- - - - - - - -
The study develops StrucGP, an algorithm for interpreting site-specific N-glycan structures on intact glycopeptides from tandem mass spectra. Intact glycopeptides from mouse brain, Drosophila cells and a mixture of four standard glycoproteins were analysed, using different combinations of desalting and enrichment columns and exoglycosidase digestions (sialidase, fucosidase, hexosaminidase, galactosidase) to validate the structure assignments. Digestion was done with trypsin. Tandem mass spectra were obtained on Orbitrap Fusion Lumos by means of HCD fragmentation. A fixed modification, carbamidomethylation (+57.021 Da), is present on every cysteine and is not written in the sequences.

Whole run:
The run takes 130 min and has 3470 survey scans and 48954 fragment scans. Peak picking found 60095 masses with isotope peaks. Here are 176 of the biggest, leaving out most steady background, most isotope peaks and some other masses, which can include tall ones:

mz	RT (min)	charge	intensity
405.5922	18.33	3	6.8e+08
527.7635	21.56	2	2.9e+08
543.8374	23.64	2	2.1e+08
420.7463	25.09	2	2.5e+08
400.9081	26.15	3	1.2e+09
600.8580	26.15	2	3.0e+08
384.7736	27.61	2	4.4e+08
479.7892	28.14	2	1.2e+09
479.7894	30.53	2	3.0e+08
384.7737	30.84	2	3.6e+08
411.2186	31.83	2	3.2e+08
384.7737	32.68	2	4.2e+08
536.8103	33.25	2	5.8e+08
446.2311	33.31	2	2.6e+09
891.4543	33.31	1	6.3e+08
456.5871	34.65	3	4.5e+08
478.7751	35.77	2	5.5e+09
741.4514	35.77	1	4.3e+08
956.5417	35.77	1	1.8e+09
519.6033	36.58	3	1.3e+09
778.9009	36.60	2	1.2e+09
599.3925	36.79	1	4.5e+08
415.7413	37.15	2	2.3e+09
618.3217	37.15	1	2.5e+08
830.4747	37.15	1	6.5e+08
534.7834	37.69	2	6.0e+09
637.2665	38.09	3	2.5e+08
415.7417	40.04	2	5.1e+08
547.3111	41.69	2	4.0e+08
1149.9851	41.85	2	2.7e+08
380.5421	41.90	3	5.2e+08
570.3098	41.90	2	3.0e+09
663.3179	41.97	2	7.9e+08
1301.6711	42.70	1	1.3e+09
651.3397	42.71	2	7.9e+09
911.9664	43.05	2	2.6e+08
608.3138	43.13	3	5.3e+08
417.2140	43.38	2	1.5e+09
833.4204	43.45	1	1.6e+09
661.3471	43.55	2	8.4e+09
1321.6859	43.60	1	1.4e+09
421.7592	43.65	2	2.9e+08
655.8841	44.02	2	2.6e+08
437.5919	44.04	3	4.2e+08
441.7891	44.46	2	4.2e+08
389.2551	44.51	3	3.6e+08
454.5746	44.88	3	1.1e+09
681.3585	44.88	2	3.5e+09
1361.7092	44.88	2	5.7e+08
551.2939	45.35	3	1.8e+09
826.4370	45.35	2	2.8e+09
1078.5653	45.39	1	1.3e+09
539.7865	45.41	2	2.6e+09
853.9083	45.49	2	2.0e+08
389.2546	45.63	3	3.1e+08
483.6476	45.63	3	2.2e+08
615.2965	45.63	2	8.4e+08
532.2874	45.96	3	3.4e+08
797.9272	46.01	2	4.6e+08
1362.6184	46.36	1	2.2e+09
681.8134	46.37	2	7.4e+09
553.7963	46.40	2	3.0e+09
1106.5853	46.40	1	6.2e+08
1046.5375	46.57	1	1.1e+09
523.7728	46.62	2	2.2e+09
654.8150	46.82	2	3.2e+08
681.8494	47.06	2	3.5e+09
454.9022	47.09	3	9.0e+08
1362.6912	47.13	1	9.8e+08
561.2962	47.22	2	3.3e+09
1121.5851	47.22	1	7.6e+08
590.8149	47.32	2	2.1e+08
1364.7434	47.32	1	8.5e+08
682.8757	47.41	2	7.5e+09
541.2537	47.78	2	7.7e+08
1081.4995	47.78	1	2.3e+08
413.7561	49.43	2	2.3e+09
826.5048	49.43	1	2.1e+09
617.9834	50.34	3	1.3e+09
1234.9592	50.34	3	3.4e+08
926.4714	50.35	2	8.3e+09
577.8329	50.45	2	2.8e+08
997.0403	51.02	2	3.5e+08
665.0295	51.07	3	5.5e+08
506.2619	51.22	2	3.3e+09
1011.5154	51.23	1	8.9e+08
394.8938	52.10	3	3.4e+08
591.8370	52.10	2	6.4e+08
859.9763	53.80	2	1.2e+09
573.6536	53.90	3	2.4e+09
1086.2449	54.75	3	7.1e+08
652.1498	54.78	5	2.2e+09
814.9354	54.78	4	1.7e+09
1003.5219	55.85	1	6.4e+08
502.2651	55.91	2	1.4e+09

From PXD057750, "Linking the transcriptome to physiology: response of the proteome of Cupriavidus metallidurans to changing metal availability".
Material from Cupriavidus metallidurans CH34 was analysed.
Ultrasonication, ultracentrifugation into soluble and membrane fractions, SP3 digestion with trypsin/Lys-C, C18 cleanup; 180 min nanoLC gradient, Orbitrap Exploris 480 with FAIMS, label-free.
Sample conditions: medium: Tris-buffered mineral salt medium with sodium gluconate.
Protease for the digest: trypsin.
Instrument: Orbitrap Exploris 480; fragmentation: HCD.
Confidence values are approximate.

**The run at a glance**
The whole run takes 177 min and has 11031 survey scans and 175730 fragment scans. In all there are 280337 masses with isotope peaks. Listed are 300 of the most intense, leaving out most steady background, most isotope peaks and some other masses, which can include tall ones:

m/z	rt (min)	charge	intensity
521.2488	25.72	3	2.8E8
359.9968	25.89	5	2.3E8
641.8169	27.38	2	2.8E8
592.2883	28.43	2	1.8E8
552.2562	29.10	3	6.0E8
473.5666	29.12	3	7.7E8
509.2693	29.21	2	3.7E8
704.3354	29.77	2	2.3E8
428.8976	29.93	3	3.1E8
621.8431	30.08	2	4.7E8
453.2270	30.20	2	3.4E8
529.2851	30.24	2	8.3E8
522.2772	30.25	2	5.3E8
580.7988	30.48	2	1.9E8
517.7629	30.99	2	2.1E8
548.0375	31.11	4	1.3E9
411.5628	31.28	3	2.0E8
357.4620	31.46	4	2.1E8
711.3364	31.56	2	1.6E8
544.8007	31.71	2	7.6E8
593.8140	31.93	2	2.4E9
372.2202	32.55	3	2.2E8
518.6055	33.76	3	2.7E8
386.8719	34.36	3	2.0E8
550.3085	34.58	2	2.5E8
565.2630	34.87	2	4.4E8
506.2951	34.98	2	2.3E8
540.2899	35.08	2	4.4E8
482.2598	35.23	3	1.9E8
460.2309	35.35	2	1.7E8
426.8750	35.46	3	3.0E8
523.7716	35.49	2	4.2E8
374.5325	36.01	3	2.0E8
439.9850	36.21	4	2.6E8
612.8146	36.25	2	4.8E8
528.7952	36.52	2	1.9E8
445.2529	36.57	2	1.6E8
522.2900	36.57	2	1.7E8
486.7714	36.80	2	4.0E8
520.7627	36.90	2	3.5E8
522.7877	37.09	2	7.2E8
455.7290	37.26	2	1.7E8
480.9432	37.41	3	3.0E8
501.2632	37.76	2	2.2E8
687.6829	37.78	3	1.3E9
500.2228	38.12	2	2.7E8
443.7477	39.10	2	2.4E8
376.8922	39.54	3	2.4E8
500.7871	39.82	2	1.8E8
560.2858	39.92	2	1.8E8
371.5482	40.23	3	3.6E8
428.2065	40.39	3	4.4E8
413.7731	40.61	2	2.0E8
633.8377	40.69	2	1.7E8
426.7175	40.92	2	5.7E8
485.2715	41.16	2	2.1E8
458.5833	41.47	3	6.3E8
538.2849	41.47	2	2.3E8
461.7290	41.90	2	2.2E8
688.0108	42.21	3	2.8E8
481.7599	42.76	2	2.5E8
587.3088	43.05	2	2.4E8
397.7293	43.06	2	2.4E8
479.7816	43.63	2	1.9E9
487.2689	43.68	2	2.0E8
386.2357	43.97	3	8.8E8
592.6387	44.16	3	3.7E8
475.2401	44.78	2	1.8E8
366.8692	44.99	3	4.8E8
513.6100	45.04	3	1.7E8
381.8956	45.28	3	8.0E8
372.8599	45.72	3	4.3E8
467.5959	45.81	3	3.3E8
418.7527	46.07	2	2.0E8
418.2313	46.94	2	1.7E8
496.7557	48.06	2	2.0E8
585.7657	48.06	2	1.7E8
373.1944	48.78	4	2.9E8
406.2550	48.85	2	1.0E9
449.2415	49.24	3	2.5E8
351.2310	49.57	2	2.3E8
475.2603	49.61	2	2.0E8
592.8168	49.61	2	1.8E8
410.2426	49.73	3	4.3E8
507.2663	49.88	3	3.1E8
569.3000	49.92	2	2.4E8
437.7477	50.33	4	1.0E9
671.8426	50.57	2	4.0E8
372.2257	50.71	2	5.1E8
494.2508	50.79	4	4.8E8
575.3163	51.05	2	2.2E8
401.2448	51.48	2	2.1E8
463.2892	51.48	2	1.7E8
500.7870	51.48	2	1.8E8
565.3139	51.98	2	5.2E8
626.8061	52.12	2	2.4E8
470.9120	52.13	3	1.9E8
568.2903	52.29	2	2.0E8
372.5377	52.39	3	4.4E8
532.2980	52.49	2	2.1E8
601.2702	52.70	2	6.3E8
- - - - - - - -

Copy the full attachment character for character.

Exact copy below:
The study develops StrucGP, an algorithm for interpreting site-specific N-glycan structures on intact glycopeptides from tandem mass spectra. Intact glycopeptides from mouse brain, Drosophila cells and a mixture of four standard glycoproteins were analysed, using different combinations of desalting and enrichment columns and exoglycosidase digestions (sialidase, fucosidase, hexosaminidase, galactosidase) to validate the structure assignments. Digestion was done with trypsin. Tandem mass spectra were obtained on Orbitrap Fusion Lumos by means of HCD fragmentation. A fixed modification, carbamidomethylation (+57.021 Da), is present on every cysteine and is not written in the sequences.

Whole run:
The run takes 130 min and has 3470 survey scans and 48954 fragment scans. Peak picking found 60095 masses with isotope peaks. Here are 176 of the biggest, leaving out most steady background, most isotope peaks and some other masses, which can include tall ones:

mz	RT (min)	charge	intensity
405.5922	18.33	3	6.8e+08
527.7635	21.56	2	2.9e+08
543.8374	23.64	2	2.1e+08
420.7463	25.09	2	2.5e+08
400.9081	26.15	3	1.2e+09
600.8580	26.15	2	3.0e+08
384.7736	27.61	2	4.4e+08
479.7892	28.14	2	1.2e+09
479.7894	30.53	2	3.0e+08
384.7737	30.84	2	3.6e+08
411.2186	31.83	2	3.2e+08
384.7737	32.68	2	4.2e+08
536.8103	33.25	2	5.8e+08
446.2311	33.31	2	2.6e+09
891.4543	33.31	1	6.3e+08
456.5871	34.65	3	4.5e+08
478.7751	35.77	2	5.5e+09
741.4514	35.77	1	4.3e+08
956.5417	35.77	1	1.8e+09
519.6033	36.58	3	1.3e+09
778.9009	36.60	2	1.2e+09
599.3925	36.79	1	4.5e+08
415.7413	37.15	2	2.3e+09
618.3217	37.15	1	2.5e+08
830.4747	37.15	1	6.5e+08
534.7834	37.69	2	6.0e+09
637.2665	38.09	3	2.5e+08
415.7417	40.04	2	5.1e+08
547.3111	41.69	2	4.0e+08
1149.9851	41.85	2	2.7e+08
380.5421	41.90	3	5.2e+08
570.3098	41.90	2	3.0e+09
663.3179	41.97	2	7.9e+08
1301.6711	42.70	1	1.3e+09
651.3397	42.71	2	7.9e+09
911.9664	43.05	2	2.6e+08
608.3138	43.13	3	5.3e+08
417.2140	43.38	2	1.5e+09
833.4204	43.45	1	1.6e+09
661.3471	43.55	2	8.4e+09
1321.6859	43.60	1	1.4e+09
421.7592	43.65	2	2.9e+08
655.8841	44.02	2	2.6e+08
437.5919	44.04	3	4.2e+08
441.7891	44.46	2	4.2e+08
389.2551	44.51	3	3.6e+08
454.5746	44.88	3	1.1e+09
681.3585	44.88	2	3.5e+09
1361.7092	44.88	2	5.7e+08
551.2939	45.35	3	1.8e+09
826.4370	45.35	2	2.8e+09
1078.5653	45.39	1	1.3e+09
539.7865	45.41	2	2.6e+09
853.9083	45.49	2	2.0e+08
389.2546	45.63	3	3.1e+08
483.6476	45.63	3	2.2e+08
615.2965	45.63	2	8.4e+08
532.2874	45.96	3	3.4e+08
797.9272	46.01	2	4.6e+08
1362.6184	46.36	1	2.2e+09
681.8134	46.37	2	7.4e+09
553.7963	46.40	2	3.0e+09
1106.5853	46.40	1	6.2e+08
1046.5375	46.57	1	1.1e+09
523.7728	46.62	2	2.2e+09
654.8150	46.82	2	3.2e+08
681.8494	47.06	2	3.5e+09
454.9022	47.09	3	9.0e+08
1362.6912	47.13	1	9.8e+08
561.2962	47.22	2	3.3e+09
1121.5851	47.22	1	7.6e+08
590.8149	47.32	2	2.1e+08
1364.7434	47.32	1	8.5e+08
682.8757	47.41	2	7.5e+09
541.2537	47.78	2	7.7e+08
1081.4995	47.78	1	2.3e+08
413.7561	49.43	2	2.3e+09
826.5048	49.43	1	2.1e+09
617.9834	50.34	3	1.3e+09
1234.9592	50.34	3	3.4e+08
926.4714	50.35	2	8.3e+09
577.8329	50.45	2	2.8e+08
997.0403	51.02	2	3.5e+08
665.0295	51.07	3	5.5e+08
506.2619	51.22	2	3.3e+09
1011.5154	51.23	1	8.9e+08
394.8938	52.10	3	3.4e+08
591.8370	52.10	2	6.4e+08
859.9763	53.80	2	1.2e+09
573.6536	53.90	3	2.4e+09
1086.2449	54.75	3	7.1e+08
652.1498	54.78	5	2.2e+09
814.9354	54.78	4	1.7e+09
1003.5219	55.85	1	6.4e+08
502.2651	55.91	2	1.4e+09

From PXD057750, "Linking the transcriptome to physiology: response of the proteome of Cupriavidus metallidurans to changing metal availability".
Material from Cupriavidus metallidurans CH34 was analysed.
Ultrasonication, ultracentrifugation into soluble and membrane fractions, SP3 digestion with trypsin/Lys-C, C18 cleanup; 180 min nanoLC gradient, Orbitrap Exploris 480 with FAIMS, label-free.
Sample conditions: medium: Tris-buffered mineral salt medium with sodium gluconate.
Protease for the digest: trypsin.
Instrument: Orbitrap Exploris 480; fragmentation: HCD.
Confidence values are approximate.

**The run at a glance**
The whole run takes 177 min and has 11031 survey scans and 175730 fragment scans. In all there are 280337 masses with isotope peaks. Listed are 300 of the most intense, leaving out most steady background, most isotope peaks and some other masses, which can include tall ones:

m/z	rt (min)	charge	intensity
521.2488	25.72	3	2.8E8
359.9968	25.89	5	2.3E8
641.8169	27.38	2	2.8E8
592.2883	28.43	2	1.8E8
552.2562	29.10	3	6.0E8
473.5666	29.12	3	7.7E8
509.2693	29.21	2	3.7E8
704.3354	29.77	2	2.3E8
428.8976	29.93	3	3.1E8
621.8431	30.08	2	4.7E8
453.2270	30.20	2	3.4E8
529.2851	30.24	2	8.3E8
522.2772	30.25	2	5.3E8
580.7988	30.48	2	1.9E8
517.7629	30.99	2	2.1E8
548.0375	31.11	4	1.3E9
411.5628	31.28	3	2.0E8
357.4620	31.46	4	2.1E8
711.3364	31.56	2	1.6E8
544.8007	31.71	2	7.6E8
593.8140	31.93	2	2.4E9
372.2202	32.55	3	2.2E8
518.6055	33.76	3	2.7E8
386.8719	34.36	3	2.0E8
550.3085	34.58	2	2.5E8
565.2630	34.87	2	4.4E8
506.2951	34.98	2	2.3E8
540.2899	35.08	2	4.4E8
482.2598	35.23	3	1.9E8
460.2309	35.35	2	1.7E8
426.8750	35.46	3	3.0E8
523.7716	35.49	2	4.2E8
374.5325	36.01	3	2.0E8
439.9850	36.21	4	2.6E8
612.8146	36.25	2	4.8E8
528.7952	36.52	2	1.9E8
445.2529	36.57	2	1.6E8
522.2900	36.57	2	1.7E8
486.7714	36.80	2	4.0E8
520.7627	36.90	2	3.5E8
522.7877	37.09	2	7.2E8
455.7290	37.26	2	1.7E8
480.9432	37.41	3	3.0E8
501.2632	37.76	2	2.2E8
687.6829	37.78	3	1.3E9
500.2228	38.12	2	2.7E8
443.7477	39.10	2	2.4E8
376.8922	39.54	3	2.4E8
500.7871	39.82	2	1.8E8
560.2858	39.92	2	1.8E8
371.5482	40.23	3	3.6E8
428.2065	40.39	3	4.4E8
413.7731	40.61	2	2.0E8
633.8377	40.69	2	1.7E8
426.7175	40.92	2	5.7E8
485.2715	41.16	2	2.1E8
458.5833	41.47	3	6.3E8
538.2849	41.47	2	2.3E8
461.7290	41.90	2	2.2E8
688.0108	42.21	3	2.8E8
481.7599	42.76	2	2.5E8
587.3088	43.05	2	2.4E8
397.7293	43.06	2	2.4E8
479.7816	43.63	2	1.9E9
487.2689	43.68	2	2.0E8
386.2357	43.97	3	8.8E8
592.6387	44.16	3	3.7E8
475.2401	44.78	2	1.8E8
366.8692	44.99	3	4.8E8
513.6100	45.04	3	1.7E8
381.8956	45.28	3	8.0E8
372.8599	45.72	3	4.3E8
467.5959	45.81	3	3.3E8
418.7527	46.07	2	2.0E8
418.2313	46.94	2	1.7E8
496.7557	48.06	2	2.0E8
585.7657	48.06	2	1.7E8
373.1944	48.78	4	2.9E8
406.2550	48.85	2	1.0E9
449.2415	49.24	3	2.5E8
351.2310	49.57	2	2.3E8
475.2603	49.61	2	2.0E8
592.8168	49.61	2	1.8E8
410.2426	49.73	3	4.3E8
507.2663	49.88	3	3.1E8
569.3000	49.92	2	2.4E8
437.7477	50.33	4	1.0E9
671.8426	50.57	2	4.0E8
372.2257	50.71	2	5.1E8
494.2508	50.79	4	4.8E8
575.3163	51.05	2	2.2E8
401.2448	51.48	2	2.1E8
463.2892	51.48	2	1.7E8
500.7870	51.48	2	1.8E8
565.3139	51.98	2	5.2E8
626.8061	52.12	2	2.4E8
470.9120	52.13	3	1.9E8
568.2903	52.29	2	2.0E8
372.5377	52.39	3	4.4E8
532.2980	52.49	2	2.1E8
601.2702	52.70	2	6.3E8